This is a transcript of Walter's segment for Bama Bounce TV. Enjoy!
The Art of Black Smithing, Making a forged leaf hook.
The forge I'm working on is a Buffalo Forge built in the 1890's, it was originally built as a rivet forge, where both sides were high but the type work I do, long pieces and that sort of thing I had to go ahead and cut me a hole in that end and drop this end to where I could get the long stuff down on to the fire pot. It was given to me by a gentleman who had run our dairy farm for thirty five years and he just thought I would be interested in it and I have been using it ever since. It has been modified so I could work on it 8 hours a day but it is basically the same forge. The Buffalo Forge company is still in business but they now do big air handling systems for large plants and industries.
Explaining the hardy hole and hardy tools
The tools on this rack are what they refer to as your hardy tools they go in your square hole in the anvil which is called the hardy hole. I have made all my own tools. I basically use whatever I need to to get the shape I need, this isn't rocket science you are just heating up metal and bending it so I don't buy any tools, I make my own. I have made all my own tongs except for a couple of pair. I feel like doing that it makes you a better blacksmith also.
Hammering out a forged Leaf using no molds or templates
What I am fixing to do is just a decorative leaf hook to hang on wall. We will start here by making the leaf end first and just take you through the different steps and stages. The part I am fixing to hammer now will be the leaf tip, the tip of the leaf...(hammering and banging). All right theres the tip. We are going to reheat it and when we pull it out of the heat next time we are going to put a fuller in it. And basically the fuller, it give me a reference point on where the stem starts and the leaf starts.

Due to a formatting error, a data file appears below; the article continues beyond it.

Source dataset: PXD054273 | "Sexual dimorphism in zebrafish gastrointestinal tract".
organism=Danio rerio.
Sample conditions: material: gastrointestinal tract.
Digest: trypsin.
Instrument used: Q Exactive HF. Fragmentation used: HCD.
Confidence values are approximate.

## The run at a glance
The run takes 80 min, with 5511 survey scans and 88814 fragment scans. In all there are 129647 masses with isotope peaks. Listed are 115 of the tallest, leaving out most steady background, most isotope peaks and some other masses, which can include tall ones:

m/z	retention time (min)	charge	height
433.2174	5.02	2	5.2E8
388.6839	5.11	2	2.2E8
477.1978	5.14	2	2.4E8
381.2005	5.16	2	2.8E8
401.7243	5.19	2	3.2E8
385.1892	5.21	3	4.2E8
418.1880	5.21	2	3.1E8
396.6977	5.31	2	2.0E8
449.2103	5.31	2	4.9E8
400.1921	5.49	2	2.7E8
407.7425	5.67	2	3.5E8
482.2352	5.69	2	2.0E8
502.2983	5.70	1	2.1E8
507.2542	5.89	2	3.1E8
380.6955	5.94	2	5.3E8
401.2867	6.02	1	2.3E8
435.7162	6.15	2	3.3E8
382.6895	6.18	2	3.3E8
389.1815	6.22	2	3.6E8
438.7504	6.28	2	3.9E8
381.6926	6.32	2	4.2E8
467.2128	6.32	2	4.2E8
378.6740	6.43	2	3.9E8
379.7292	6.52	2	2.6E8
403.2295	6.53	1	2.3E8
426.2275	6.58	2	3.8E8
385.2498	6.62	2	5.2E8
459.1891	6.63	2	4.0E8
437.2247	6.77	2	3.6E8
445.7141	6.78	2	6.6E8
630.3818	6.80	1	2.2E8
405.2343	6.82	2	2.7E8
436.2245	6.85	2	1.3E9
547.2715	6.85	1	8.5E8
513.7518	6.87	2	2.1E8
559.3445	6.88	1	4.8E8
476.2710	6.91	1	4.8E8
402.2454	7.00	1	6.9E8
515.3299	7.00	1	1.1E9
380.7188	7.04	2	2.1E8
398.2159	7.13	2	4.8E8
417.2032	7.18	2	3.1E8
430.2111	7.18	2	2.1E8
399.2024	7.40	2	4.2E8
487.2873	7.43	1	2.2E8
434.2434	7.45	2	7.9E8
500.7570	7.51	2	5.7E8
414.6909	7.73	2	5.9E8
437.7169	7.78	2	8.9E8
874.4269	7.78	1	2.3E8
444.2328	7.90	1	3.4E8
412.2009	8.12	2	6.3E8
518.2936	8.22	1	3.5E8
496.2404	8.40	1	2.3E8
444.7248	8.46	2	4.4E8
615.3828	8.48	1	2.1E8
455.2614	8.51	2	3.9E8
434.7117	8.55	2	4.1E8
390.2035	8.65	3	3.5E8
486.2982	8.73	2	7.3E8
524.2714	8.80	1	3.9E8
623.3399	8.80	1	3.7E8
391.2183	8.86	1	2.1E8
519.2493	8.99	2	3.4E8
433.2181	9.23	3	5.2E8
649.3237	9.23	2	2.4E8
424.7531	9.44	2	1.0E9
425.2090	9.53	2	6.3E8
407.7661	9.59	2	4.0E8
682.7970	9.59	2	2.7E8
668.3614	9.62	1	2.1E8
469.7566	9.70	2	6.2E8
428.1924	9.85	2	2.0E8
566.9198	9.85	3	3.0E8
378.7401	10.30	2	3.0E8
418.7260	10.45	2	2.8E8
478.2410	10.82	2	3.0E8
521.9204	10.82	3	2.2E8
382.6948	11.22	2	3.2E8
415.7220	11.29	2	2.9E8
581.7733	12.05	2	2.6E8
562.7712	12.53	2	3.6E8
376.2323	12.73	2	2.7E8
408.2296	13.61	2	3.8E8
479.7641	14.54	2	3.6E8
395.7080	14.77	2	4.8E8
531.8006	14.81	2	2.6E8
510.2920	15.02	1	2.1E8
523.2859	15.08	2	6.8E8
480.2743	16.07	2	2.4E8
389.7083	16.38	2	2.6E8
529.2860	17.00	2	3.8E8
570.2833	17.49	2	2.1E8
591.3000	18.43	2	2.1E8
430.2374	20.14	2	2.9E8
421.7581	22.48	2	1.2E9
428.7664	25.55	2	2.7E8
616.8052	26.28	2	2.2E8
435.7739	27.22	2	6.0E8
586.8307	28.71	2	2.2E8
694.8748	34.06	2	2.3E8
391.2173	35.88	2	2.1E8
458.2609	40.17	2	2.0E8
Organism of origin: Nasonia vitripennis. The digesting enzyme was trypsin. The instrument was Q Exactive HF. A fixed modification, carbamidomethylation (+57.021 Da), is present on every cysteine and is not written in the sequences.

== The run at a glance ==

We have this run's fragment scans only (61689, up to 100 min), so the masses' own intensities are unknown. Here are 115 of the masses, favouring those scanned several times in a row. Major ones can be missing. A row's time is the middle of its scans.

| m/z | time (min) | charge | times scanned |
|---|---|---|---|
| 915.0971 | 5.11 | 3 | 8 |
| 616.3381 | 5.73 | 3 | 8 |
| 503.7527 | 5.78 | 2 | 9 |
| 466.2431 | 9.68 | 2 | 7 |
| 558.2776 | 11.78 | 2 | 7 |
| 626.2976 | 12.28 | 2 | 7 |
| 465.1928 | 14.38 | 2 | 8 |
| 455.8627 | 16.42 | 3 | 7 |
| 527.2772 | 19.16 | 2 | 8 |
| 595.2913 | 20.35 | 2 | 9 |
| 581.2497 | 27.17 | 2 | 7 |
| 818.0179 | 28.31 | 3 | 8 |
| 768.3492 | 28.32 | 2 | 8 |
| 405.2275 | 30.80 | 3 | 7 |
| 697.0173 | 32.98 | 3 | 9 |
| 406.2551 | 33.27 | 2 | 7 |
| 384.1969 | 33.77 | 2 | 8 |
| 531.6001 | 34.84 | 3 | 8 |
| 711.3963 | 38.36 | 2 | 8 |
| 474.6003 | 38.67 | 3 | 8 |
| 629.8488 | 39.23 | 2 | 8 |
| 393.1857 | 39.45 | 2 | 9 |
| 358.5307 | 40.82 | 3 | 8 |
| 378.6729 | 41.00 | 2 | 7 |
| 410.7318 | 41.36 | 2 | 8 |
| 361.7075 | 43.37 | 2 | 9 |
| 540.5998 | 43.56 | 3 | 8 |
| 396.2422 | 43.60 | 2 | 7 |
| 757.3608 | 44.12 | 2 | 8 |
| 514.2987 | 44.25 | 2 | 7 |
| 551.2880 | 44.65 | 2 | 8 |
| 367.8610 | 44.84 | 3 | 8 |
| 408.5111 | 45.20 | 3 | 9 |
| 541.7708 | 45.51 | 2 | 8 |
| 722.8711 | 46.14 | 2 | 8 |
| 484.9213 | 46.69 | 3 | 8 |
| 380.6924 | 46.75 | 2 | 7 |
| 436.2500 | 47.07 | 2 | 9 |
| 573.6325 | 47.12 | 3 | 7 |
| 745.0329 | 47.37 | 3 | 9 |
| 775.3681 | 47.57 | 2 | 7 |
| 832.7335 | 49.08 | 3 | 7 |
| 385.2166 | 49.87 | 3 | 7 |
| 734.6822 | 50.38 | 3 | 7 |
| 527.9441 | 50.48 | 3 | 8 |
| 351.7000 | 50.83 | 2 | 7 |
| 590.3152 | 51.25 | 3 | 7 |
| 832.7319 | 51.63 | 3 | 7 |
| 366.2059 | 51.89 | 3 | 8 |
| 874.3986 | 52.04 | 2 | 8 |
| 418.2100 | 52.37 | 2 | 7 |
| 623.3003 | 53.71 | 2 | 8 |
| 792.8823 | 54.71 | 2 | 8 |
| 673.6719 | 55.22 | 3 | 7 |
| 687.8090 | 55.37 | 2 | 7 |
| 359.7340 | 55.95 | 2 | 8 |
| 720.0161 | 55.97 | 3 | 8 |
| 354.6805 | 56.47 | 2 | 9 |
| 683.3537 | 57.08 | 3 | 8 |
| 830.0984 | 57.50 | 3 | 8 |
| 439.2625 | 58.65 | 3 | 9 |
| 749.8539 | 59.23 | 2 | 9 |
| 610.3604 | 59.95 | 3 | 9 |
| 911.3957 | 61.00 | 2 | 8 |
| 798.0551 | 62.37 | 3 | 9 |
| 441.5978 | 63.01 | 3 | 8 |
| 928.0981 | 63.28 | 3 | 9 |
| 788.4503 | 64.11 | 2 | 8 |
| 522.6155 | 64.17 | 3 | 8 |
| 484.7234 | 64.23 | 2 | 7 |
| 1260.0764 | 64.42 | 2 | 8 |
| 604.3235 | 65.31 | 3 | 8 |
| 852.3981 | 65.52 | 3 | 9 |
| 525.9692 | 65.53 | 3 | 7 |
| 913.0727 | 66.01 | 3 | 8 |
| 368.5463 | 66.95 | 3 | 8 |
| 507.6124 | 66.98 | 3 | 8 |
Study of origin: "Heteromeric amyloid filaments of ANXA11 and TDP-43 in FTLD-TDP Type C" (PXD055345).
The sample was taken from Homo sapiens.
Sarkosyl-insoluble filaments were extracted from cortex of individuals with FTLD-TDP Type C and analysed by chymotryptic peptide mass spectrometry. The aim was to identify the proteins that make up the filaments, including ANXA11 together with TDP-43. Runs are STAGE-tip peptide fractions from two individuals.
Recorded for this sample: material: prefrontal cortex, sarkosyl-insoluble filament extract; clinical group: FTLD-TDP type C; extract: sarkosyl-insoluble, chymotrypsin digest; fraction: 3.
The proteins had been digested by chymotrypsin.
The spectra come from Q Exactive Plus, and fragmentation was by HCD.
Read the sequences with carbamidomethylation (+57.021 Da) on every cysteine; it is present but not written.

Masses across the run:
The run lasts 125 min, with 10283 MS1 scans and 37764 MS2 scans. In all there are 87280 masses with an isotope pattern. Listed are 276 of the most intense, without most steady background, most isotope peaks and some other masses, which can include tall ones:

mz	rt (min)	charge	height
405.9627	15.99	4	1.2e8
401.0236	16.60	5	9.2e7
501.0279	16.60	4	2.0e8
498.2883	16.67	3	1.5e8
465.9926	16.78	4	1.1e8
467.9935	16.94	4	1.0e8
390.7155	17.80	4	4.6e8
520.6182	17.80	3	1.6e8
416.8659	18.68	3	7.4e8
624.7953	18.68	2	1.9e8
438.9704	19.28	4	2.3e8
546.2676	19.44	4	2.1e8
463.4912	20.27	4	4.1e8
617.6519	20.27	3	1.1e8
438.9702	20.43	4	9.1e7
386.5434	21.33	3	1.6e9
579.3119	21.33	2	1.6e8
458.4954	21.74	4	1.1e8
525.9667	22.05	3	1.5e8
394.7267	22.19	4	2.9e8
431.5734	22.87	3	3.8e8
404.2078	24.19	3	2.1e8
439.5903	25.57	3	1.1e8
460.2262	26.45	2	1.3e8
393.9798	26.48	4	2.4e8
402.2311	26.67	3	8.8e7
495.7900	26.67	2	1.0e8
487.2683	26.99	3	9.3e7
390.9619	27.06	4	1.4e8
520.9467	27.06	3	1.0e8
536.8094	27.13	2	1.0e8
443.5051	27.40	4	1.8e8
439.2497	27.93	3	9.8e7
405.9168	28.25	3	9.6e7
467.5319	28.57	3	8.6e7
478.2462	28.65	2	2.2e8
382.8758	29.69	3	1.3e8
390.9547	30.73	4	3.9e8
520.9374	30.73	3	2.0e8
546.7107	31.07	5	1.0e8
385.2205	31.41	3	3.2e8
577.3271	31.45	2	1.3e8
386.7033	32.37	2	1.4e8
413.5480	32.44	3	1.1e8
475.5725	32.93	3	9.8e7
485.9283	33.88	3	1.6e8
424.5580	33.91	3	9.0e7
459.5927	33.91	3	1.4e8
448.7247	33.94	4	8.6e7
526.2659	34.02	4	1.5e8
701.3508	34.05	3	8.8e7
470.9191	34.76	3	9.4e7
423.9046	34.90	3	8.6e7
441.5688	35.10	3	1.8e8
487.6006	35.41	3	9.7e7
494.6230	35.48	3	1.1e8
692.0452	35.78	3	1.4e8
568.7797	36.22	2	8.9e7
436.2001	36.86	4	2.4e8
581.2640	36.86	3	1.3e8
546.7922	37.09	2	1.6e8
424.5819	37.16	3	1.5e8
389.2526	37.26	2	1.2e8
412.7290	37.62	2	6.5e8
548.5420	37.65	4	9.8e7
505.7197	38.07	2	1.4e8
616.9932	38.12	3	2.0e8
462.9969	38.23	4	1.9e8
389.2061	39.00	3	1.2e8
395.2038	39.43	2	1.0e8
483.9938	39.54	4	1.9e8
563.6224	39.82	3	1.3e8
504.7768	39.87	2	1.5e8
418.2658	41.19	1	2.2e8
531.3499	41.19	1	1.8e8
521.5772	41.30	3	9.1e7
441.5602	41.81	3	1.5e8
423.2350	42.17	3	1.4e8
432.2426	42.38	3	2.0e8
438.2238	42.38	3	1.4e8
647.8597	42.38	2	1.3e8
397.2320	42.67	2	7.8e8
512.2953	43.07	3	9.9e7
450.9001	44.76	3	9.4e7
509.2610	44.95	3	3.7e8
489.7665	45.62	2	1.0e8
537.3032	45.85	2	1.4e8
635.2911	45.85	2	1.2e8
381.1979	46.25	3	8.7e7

When I come out of the fire this time I am going to do a square taper and we are going to start the process of making a round stem coming up to the leaf and it will take probably 2 or 3 heats maybe. (Bang, Clang, Repeat) Ok with this heat we are going to finish rounding out the stem and get that completed.
We do 90% custom work for homes, we do strapping for beam work in homes, we can do the old time strapping where we make it look like its 200 hundred years old, we can distress it with chains and hammers and that sort of thing and put the old time finish on also.
All right what I am fixing to do now, we are good and hot and I am going to pull it out and start flattening this slug on the end and we are going to make a leaf... (Bam, Bam, Bam, Bam, Clang...) Reheat.... All right we have to reheat for the third time. If anybody wondered the product I am burning is coke. And coke basically is coal with all the impurities burned out of it or removed from it, thats why you don't see any smoke and very little fire. And its about three times hotter than coal also but a whole lot cleaner. All right our leaf is just about ready.
All righty, I'm gonna make a straight vein in the leaf nothing fancy, let me get it chocked down here.
All right that completes our process of putting the vein in the leaf. The next process we are going to reheat and shape. I had really never done much sculpture at all and then we were asked to come and do a demonstration at Jacksonville States Little River Canyon Center, an 8 million dollar learning facility at the Little River Canyon and while we were there demonstrating one of the people that ran the facility came out and asked me if I could make a pitcher plant and honestly I had never heard of a pitcher plant. They went and brought us a bunch of pictures and I made one and I have been doing sculptures ever since. Thats probably what I enjoy more than anything, plant sculptures, trees and animals.
I would say that there are very few people who understand how slow this work is and the amount of energy put into the work to make it look the way it does.
Alright we have the shaping started, we're going to reheat again, bang, clang, tink, tink, tink.. and there is our completed leaf.
All righty what we're fixing to do now, we are going to put a fish tail on the bottom where the hook is...bang, bang, bang, tink, tink, tink... hammer the fish tail around....All right the next step in the process we are going to be putting a twist in it. The last step in the process we are going to bend the stem, get the stem shaped. There's our finished piece.
We hope you enjoy the video and learn a little something old. You can see more videos of Walter on his You Tube Channel.
Videographer, editor and producer Mic Stowe
We will Praise Him with the Anvils Ring
Keep on Sparking!
Share this post
- 0 comment
- Tags: bama bounce, basic knowledge, blacksmith shop, blacksmithing, forge stories, forging a leaf hook, forging iron, iron art, mic stowe, walter forge, walter howell